Child protection body 'missing opportunities' on abuse
One of Queensland's top child protection bodies is so focused on addressing children's rights statewide, individual victims are falling through the cracks and landing in abusive homes.
The Disability Royal Commission, which is investigating the neglect, abuse and exploitation of people living with disabilities, heard the Queensland Family and Child Commission (QFCC) is unable to address individual cases of child abuse.
Principal Commissioner at the QFCC Luke Twyford told the inquiry on Tuesday his organisation provides advice to prevent systemic issues that lead to abuse.
However, it legally cannot access confidential information unless it comes from the child death register or the child death review board.
This means it cannot investigate the abuse of a specific child or family, or advocate on their behalf until it is too late.
Counsel Assisting the royal commission Gillian Mahony called this a "very great missed opportunity".
"Both of those look at children that have passed - reflecting on what could have happened to stop a death as opposed to looking at what is currently happening to stop a future death," Ms Mahony said at the Brisbane hearing on Tuesday.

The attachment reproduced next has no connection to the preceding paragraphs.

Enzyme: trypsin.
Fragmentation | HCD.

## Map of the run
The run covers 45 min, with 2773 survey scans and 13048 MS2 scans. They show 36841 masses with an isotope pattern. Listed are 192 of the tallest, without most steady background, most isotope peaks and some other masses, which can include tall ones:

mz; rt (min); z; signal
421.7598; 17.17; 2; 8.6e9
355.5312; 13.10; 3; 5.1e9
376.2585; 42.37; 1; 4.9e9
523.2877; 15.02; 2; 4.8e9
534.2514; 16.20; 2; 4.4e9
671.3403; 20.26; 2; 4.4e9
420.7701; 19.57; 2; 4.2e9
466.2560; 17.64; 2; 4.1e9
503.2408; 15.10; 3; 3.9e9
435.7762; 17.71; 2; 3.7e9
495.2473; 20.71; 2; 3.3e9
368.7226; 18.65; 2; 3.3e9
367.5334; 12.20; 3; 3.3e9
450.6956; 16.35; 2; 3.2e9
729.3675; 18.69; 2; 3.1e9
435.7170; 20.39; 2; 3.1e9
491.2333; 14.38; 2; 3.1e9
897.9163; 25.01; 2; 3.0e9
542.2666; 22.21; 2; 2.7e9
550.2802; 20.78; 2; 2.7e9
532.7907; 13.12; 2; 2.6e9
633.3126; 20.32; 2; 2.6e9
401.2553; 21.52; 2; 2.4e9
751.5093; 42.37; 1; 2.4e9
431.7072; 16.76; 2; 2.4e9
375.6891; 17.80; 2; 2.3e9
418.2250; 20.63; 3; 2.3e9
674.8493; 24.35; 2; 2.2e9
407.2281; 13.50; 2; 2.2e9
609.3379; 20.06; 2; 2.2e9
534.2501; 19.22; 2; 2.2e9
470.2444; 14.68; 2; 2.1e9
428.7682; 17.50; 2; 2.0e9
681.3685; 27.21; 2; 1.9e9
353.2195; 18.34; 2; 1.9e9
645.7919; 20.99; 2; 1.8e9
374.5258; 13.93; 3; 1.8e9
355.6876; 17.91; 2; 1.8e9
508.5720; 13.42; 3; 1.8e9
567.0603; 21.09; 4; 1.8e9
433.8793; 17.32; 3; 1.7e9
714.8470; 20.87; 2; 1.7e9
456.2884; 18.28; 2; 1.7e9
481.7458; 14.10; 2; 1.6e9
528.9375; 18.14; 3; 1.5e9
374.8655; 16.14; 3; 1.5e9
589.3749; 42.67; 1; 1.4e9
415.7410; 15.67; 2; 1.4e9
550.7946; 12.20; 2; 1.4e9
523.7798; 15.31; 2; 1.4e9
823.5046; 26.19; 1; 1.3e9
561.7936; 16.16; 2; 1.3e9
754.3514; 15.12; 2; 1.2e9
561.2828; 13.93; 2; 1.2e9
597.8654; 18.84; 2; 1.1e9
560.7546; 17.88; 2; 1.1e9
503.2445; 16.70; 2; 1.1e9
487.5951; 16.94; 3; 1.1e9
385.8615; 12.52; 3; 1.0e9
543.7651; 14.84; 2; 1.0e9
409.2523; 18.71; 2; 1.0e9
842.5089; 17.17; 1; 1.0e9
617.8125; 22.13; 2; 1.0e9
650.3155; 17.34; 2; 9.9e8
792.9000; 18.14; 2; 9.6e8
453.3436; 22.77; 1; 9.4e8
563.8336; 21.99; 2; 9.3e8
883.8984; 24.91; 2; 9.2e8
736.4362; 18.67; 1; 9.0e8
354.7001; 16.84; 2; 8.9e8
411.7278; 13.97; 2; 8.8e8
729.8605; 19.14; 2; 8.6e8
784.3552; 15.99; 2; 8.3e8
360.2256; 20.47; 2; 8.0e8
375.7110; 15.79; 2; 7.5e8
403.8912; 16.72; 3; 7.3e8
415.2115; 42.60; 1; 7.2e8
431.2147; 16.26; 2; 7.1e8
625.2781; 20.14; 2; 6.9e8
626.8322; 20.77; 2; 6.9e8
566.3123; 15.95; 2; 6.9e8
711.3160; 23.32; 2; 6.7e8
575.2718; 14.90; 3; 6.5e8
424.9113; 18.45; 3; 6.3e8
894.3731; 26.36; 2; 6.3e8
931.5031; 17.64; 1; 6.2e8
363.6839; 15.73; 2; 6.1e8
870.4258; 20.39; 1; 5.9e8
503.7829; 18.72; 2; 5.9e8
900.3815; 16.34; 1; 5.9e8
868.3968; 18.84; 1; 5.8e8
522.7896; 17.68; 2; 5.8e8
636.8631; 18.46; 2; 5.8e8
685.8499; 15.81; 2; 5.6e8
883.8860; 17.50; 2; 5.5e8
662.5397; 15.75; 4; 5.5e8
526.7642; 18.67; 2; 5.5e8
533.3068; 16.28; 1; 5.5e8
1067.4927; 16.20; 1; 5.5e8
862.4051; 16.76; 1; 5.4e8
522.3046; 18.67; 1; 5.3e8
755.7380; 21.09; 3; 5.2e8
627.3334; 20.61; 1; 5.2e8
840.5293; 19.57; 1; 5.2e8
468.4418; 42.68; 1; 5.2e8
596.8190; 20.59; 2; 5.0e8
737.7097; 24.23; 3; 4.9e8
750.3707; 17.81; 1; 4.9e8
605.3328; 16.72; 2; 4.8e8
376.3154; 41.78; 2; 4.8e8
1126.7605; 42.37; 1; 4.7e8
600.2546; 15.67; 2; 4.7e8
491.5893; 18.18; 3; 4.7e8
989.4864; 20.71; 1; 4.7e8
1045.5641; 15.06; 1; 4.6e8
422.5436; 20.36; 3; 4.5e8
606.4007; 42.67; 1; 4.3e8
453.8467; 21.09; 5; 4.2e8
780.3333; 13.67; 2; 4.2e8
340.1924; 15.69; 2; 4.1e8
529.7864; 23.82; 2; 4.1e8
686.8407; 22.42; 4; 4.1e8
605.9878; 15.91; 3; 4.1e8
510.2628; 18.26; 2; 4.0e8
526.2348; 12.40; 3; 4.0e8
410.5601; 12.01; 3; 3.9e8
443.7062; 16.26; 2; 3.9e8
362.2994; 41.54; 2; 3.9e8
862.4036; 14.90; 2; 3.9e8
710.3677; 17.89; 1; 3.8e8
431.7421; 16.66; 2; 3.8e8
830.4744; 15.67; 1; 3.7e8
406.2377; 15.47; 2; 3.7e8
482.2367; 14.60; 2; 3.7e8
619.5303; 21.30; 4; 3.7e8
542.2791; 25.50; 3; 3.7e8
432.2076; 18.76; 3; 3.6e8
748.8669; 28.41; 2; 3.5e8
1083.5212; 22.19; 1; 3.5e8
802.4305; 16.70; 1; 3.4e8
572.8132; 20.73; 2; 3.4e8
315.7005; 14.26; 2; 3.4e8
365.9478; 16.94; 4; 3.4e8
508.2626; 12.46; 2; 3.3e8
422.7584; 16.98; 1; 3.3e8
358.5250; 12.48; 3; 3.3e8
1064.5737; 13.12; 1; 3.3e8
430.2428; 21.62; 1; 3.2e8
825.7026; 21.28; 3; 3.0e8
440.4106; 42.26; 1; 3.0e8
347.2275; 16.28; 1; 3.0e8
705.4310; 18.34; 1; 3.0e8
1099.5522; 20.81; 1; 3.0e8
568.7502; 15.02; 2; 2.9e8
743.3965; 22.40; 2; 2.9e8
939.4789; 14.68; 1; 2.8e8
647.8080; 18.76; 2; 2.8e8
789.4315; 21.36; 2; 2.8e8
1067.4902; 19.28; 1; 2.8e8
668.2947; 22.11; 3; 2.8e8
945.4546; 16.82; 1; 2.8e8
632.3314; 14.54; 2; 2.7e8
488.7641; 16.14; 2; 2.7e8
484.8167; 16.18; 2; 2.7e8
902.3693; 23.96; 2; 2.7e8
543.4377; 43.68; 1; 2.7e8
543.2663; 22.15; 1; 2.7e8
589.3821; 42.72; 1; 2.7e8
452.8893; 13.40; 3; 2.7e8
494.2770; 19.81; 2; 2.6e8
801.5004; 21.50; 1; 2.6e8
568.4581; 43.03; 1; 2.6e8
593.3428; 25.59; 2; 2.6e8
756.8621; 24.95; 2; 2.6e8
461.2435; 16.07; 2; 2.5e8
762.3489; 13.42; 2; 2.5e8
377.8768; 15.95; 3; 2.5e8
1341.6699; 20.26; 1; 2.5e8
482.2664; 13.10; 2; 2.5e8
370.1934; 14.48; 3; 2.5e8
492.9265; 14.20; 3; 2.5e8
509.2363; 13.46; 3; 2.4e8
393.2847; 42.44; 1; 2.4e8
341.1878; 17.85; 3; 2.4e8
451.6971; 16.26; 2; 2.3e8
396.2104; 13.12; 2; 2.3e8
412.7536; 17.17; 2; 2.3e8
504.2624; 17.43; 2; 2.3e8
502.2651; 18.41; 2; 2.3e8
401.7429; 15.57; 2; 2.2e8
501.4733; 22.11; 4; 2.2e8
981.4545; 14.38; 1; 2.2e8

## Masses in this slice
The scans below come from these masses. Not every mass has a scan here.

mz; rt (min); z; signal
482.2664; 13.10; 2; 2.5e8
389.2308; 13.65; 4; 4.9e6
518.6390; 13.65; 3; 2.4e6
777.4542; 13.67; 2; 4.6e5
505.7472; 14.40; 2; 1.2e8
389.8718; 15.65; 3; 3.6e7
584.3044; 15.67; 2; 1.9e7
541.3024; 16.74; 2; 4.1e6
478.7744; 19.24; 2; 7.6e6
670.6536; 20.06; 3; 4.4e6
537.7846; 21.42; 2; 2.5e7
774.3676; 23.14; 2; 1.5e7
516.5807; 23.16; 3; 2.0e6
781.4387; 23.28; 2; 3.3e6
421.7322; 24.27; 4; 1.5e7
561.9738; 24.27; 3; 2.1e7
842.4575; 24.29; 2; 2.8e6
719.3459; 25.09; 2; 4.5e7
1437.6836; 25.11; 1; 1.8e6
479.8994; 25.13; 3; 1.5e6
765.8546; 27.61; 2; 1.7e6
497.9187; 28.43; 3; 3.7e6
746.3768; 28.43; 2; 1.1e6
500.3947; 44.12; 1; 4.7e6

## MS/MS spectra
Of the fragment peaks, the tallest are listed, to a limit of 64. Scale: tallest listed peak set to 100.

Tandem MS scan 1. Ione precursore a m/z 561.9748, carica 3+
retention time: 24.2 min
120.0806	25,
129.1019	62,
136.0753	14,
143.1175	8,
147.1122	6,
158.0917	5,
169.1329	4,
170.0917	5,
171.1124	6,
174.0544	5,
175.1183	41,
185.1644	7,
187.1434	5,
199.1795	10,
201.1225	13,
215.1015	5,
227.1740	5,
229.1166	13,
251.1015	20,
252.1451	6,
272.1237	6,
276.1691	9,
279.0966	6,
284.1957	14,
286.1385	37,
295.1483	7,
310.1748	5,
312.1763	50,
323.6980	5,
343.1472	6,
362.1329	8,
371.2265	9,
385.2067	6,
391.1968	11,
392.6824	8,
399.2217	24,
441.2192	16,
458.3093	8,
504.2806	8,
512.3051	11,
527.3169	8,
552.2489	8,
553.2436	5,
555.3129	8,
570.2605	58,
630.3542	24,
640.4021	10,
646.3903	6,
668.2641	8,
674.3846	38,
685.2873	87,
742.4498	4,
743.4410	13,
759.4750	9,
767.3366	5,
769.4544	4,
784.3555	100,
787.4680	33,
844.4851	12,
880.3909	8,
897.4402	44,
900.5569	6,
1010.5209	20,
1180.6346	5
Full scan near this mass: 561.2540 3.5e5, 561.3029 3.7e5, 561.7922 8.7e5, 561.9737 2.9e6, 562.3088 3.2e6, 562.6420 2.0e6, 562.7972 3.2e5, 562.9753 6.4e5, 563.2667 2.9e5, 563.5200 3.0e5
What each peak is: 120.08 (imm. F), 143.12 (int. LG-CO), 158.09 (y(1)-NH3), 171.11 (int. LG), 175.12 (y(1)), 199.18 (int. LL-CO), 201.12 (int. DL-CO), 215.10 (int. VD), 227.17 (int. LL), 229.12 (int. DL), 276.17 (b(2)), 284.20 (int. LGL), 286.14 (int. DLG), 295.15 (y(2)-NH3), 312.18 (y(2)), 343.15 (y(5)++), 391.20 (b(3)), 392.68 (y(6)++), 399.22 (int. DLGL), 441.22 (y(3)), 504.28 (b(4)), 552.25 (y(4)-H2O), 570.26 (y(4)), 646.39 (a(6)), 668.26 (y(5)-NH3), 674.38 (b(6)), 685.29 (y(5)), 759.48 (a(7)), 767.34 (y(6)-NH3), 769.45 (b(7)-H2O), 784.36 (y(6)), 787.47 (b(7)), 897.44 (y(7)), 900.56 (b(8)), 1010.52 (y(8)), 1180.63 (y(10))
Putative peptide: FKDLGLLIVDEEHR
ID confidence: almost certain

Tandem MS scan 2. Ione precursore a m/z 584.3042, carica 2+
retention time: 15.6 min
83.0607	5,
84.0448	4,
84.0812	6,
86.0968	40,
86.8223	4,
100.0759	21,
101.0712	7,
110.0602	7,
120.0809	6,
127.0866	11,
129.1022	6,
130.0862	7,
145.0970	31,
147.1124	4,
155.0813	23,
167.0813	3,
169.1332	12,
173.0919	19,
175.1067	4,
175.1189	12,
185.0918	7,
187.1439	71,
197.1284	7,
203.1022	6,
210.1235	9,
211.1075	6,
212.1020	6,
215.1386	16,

Mr Twyford said the rules could be limiting but they allowed the organisation to step above individual cases and examine a compilation of issues across the state.
However, examining specific cases could help flag those broader systemic issues, Ms Mahony said.
"Without being able to look at an individual, you may be missing opportunities to perform your role," she told the commission.
One of the few times the QFCC circumvented these rules, they helped assist two brothers with disabilities who were found malnourished and locked in a bedroom when their father died
Then aged 17 and 19, the boys, given the pseudonyms Kaleb and Jonathon, were found unclothed in a bare room with the door handles removed when emergency services arrived in May 2020, the royal commission was previously told.
Among the dozens of interactions between the family and Queensland government agencies between June 2000 and May 2020, there were 30 occasions when concerns about neglect were raised or recorded.
But because of legal barriers, the QFCC could not assist in their case until the Queensland attorney-general specifically directed them to.
"We need to understand how these children and father came to be in this situation and we need to put in place preventative mechanisms to ensure it's not occurring in other families or occurs again," Mr Twyford said.
Though work is being done to assist information sharing across various state government bodies, there will still be limitations on access to confidential information that limit QFCC's ability to proactively address abuse.
This follows a March review from the QFCC which found children "have not been protected" despite being identified as at risk of harm.
The report found Queensland child safety officers did not follow procedures and police refused to share information, which further jeopardised vulnerable children.